Digital dating: A millennial’s primer

Please, don’t send naked photos of yourself before we’ve actually met
Swipe left? Or right? Did I get ghosted again?

Illustration by Vince McIndoe/Debut Art

I had left the bar and was halfway home when I received a text message from my date, meant for someone else:

“I met Tinder Girl for a drink. Horrible.”

“Thanks,” I wrote back. “You texted Tinder Girl. I feel the same way.”

My date and I had met for a drink, and within the first few sips, I knew I’d made a dreadful mistake. We had an intensely painful conversation until we finished our drinks. It was another horrific first date on a string of first dates that had plagued me over the past few months.

I’d listened as a med student explained feminism in painstaking detail to me, an ardent feminist. I’d burst out laughing when a restaurant manager described his seductive powers, telling me he thought of himself as “a modern day shaman.” I’d met an interesting criminal prosecutor, but then didn’t hear from him for months.

Dating today is a numbers game, with dozens of apps and websites to help you. On Tinder I use photos I feel represent my personality—or what I want it to be:

Here I am holding my dog. Here I am reading an essay to an audience. Here I am at the gym I never visit.

People commonly use group photos in a misguided attempt to look popular, but this is a horrible idea. I recently had the displeasure of having someone “match” with me, only to ask if the friend in the photo with me is single. Now I post only selfies—or pictures in which I am clearly the most attractive person.

While other dating websites and apps practically let you write a novel describing yourself, Tinder limits you to 500 characters. This is refreshing. I hate writing long profiles, and I abhor reading them—especially when they close with, “Don’t message me if you don’t read my profile.”

I usually write a few bullet points describing myself:

  • Cat hater
  • Not religious
  • Atlanta native
  • Hot sauce enthusiast

I’ll end with a sentence or two about what I like and what I’m looking for.

After that, I’m connected with hundreds of potential dates. I wade through pictures of guys holding babies that aren’t theirs, guys holding animals they’ve killed, and guys petting tigers. I swipe right on the picture if I’m interested and left if I’m not. If we both swipe right, my “match” and I can message each other and set up a date. Most matches don’t end up in a date or even a message, and if you do message each other, most text strings go nowhere. A series of hi’s, how are you’s, and any luck on here?’s fade into silence when one party “ghosts,” or cuts off contact without explanation. It’s a side effect of Internet dating—people too busy to go out looking for dates are often too busy to date.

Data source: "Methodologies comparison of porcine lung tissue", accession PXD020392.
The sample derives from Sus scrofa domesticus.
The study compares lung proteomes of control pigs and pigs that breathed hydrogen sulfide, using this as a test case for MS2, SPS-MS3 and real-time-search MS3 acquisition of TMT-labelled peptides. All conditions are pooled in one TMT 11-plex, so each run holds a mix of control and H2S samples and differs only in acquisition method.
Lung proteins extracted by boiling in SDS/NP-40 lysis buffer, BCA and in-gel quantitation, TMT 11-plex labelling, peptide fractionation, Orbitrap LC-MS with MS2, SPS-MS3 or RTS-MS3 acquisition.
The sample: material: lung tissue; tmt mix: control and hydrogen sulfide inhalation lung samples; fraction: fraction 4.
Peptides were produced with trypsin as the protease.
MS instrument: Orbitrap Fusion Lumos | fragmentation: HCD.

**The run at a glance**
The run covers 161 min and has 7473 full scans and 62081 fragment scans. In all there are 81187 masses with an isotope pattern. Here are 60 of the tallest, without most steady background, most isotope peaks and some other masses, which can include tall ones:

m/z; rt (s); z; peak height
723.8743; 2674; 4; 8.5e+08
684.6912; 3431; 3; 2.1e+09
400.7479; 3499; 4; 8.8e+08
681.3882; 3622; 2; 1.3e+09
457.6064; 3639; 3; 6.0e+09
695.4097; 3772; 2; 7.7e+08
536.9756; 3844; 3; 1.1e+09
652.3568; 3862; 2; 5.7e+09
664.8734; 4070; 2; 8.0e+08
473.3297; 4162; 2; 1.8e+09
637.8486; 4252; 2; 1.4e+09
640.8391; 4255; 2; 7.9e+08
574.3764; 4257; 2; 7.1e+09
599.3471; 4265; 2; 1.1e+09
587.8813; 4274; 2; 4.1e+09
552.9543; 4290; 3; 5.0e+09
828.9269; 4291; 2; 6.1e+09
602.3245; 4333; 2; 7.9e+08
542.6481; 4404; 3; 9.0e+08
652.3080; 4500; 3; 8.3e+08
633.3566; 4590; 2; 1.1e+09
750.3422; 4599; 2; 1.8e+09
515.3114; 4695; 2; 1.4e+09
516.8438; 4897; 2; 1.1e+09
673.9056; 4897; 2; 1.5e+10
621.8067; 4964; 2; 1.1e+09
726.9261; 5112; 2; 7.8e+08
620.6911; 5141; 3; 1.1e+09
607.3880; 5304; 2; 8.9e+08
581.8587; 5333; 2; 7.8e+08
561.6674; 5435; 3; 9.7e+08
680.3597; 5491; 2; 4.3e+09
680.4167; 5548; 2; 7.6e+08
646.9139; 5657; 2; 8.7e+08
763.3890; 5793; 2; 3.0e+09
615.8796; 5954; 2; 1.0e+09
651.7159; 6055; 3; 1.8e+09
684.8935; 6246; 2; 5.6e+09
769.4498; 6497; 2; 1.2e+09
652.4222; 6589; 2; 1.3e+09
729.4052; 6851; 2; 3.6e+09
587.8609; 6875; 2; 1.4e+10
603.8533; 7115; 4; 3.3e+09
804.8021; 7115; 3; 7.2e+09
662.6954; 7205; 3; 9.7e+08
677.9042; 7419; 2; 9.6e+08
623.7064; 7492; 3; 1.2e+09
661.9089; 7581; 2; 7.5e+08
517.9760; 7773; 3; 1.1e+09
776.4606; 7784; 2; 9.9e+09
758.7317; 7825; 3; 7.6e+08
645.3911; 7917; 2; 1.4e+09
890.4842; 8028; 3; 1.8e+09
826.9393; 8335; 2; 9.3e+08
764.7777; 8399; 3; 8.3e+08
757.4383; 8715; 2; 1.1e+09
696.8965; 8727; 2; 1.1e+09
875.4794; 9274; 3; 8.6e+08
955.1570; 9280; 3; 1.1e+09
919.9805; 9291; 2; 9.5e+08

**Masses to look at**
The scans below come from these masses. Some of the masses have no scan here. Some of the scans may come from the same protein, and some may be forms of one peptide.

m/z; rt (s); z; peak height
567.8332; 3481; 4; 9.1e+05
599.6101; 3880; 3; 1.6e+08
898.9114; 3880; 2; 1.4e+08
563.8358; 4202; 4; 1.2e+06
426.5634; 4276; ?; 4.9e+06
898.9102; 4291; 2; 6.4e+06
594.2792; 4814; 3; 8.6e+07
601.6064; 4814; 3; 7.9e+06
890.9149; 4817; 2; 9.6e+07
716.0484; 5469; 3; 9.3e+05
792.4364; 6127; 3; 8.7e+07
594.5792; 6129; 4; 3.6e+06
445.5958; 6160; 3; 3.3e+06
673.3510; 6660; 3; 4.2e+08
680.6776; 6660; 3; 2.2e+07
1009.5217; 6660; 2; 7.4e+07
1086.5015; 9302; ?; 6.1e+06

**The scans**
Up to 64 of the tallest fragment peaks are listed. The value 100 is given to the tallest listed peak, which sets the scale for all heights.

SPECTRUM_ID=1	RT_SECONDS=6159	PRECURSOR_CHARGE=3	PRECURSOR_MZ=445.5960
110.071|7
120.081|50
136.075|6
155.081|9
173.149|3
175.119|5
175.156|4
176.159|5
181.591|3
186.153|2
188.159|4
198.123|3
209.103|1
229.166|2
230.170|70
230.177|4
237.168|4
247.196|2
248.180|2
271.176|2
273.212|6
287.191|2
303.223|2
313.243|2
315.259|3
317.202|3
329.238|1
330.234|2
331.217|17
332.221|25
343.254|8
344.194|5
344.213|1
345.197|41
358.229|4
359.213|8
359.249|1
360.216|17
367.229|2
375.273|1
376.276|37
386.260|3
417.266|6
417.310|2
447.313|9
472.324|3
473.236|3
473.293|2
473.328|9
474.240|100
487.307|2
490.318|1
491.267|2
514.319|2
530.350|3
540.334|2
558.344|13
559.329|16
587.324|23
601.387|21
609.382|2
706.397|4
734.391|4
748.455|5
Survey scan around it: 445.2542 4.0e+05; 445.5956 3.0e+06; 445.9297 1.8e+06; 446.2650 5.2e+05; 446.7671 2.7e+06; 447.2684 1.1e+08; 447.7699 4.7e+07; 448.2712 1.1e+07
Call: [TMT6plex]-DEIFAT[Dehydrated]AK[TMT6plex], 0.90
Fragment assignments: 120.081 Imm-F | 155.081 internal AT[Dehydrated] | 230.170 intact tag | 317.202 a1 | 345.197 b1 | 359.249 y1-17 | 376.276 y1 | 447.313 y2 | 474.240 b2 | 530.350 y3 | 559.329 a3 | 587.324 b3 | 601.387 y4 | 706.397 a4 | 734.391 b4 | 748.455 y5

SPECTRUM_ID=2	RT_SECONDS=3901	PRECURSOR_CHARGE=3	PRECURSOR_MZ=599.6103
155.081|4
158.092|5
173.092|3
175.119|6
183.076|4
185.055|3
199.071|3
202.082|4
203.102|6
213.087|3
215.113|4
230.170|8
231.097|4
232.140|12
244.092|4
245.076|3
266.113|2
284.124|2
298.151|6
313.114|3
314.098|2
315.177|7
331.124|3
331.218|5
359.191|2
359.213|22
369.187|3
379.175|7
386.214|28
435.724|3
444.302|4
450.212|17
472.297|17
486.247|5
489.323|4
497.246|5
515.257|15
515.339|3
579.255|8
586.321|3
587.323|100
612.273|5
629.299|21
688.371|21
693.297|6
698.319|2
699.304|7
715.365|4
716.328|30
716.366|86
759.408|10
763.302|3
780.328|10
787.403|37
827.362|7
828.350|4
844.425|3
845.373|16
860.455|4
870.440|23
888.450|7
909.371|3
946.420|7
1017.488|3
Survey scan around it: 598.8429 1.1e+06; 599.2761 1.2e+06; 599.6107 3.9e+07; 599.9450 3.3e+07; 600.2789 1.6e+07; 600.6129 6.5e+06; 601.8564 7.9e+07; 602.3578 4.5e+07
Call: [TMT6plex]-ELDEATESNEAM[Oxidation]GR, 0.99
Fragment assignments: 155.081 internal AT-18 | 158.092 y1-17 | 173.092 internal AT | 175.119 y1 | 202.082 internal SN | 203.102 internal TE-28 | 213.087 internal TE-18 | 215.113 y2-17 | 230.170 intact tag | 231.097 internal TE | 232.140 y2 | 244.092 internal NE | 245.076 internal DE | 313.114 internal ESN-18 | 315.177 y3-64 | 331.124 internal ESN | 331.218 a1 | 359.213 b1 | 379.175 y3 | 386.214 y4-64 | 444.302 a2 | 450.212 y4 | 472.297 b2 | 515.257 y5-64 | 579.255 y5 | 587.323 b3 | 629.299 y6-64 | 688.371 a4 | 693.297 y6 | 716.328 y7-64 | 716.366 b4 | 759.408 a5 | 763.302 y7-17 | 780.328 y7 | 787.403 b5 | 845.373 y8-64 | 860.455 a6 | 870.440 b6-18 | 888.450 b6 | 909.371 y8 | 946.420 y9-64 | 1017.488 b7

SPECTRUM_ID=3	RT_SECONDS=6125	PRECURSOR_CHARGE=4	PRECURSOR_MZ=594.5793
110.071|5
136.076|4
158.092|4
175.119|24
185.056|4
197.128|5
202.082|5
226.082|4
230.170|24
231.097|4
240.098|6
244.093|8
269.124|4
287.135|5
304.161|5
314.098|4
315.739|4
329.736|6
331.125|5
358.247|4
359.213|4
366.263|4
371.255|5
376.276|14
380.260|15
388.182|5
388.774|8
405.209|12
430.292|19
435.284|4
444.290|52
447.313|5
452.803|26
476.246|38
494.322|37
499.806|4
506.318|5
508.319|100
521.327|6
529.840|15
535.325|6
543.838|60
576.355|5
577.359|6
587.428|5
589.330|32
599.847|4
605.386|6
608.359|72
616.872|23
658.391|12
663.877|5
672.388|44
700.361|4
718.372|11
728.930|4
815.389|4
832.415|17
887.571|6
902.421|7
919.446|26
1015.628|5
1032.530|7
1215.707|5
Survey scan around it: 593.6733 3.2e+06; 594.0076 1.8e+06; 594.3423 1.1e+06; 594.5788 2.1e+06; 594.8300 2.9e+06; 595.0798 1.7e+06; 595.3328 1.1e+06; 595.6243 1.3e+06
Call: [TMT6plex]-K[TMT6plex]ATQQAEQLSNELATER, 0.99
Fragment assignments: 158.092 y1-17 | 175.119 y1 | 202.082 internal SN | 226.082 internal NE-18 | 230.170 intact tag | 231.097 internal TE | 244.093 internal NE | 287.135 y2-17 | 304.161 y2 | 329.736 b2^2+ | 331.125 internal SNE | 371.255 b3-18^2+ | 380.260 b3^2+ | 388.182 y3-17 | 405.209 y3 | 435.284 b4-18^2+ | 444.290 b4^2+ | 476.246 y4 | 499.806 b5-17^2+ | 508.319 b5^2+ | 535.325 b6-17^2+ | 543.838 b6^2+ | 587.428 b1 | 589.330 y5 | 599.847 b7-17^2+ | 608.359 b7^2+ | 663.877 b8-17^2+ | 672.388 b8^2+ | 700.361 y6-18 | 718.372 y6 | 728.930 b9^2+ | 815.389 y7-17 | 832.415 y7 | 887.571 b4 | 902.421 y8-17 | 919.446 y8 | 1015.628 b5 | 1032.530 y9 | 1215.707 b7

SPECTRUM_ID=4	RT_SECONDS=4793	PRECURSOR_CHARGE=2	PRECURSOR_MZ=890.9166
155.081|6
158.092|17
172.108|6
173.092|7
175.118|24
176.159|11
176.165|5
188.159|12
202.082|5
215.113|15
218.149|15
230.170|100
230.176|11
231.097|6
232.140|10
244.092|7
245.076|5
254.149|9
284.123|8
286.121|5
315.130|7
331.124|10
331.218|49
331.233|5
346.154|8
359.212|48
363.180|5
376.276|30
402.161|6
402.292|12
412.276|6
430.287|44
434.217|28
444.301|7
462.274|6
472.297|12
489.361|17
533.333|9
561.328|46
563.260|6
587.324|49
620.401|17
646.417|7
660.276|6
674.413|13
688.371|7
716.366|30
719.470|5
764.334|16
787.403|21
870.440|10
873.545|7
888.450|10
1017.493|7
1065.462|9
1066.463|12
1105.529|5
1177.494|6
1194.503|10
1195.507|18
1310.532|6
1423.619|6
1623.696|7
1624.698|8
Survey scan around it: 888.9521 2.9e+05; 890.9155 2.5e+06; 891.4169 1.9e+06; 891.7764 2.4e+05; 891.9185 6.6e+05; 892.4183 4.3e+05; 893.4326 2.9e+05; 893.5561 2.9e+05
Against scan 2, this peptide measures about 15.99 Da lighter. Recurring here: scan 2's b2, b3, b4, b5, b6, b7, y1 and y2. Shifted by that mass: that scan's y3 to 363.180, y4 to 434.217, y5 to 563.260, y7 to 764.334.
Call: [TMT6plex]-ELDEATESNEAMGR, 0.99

A lot of messages I get are rude, stupid, or pornographic; when I give out my number, half of the guys follow up by sending me a shot of their junk. Here’s a tip: An unsolicited dick pic is not what I’m looking for. Not that straight guys have it much better: A number of their matches turn out to be “bots” or people posing as women in an attempt to direct them to porn sites.

Atlanta is a big city, but when you’re single and looking, it can feel small and incestuous. Dating within your social scene often means dating friends or swapping partners. Online matchmaking gives me options outside my physical grasp by connecting me with hundreds of potential mates. My friends and I trade hilarious stories of mismatched connections, but I’ve also found wonderful people whom I never would have met otherwise. Sometimes this leads to romance, sometimes to friendship, and sometimes nowhere.

Despite its flaws, Internet dating is a convenient boredom killer. I can vet potential dates in any free moment: in the checkout line, waiting on a friend, in the bathroom. Looking at it as a form of entertainment, not a surefire matchmaker, keeps me from getting my hopes up or feeling burnt out, and—as with meeting people IRL (in real life)—I appreciate it that much more when I genuinely connect with someone.

For a generation that grew up with the Internet, online dating has lost the stigma it once had. A few years ago, when I started dating a guy I met on Tinder, I told people that we met when he installed cable at my house. Today meeting someone on the Internet seems just as common—and no more shameful—as connecting offline.

Clearly, dating today bears little resemblance to my parents’ courtship. While many couples still enjoy conventional dates, more millennials are forming relationships on their own terms. Instead of going on traditional dates, potential couples “hang out” or “hook up,” with no one actually discussing his or her intentions. This arrangement affords more freedom but can end badly. Two summers ago, when I caught the guy I was hanging out with hanging out with someone else, I threw a tantrum worthy of a Real Housewife of Atlanta.

But not every date or hookup encounter ends in disaster. Even if dating now lacks the formality of generations past, there is definitely an etiquette. A friend of mine offers sage advice: “Better safe than sorry. Don’t get emotional from the beginning. Have fun. Be honest.” More people reject the traditional template of how a relationship should look and are following their individual needs. Customizing one’s own brand of commitment—a hookup, a partner in crime, friends with benefits, a husband—doesn’t change what we all ultimately seek: happiness. If people are honest with themselves and their potential partners about what they want, they can avoid messy encounters and find something personally fulfilling—whatever that may look like.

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This article originally appeared in our February 2016 issue.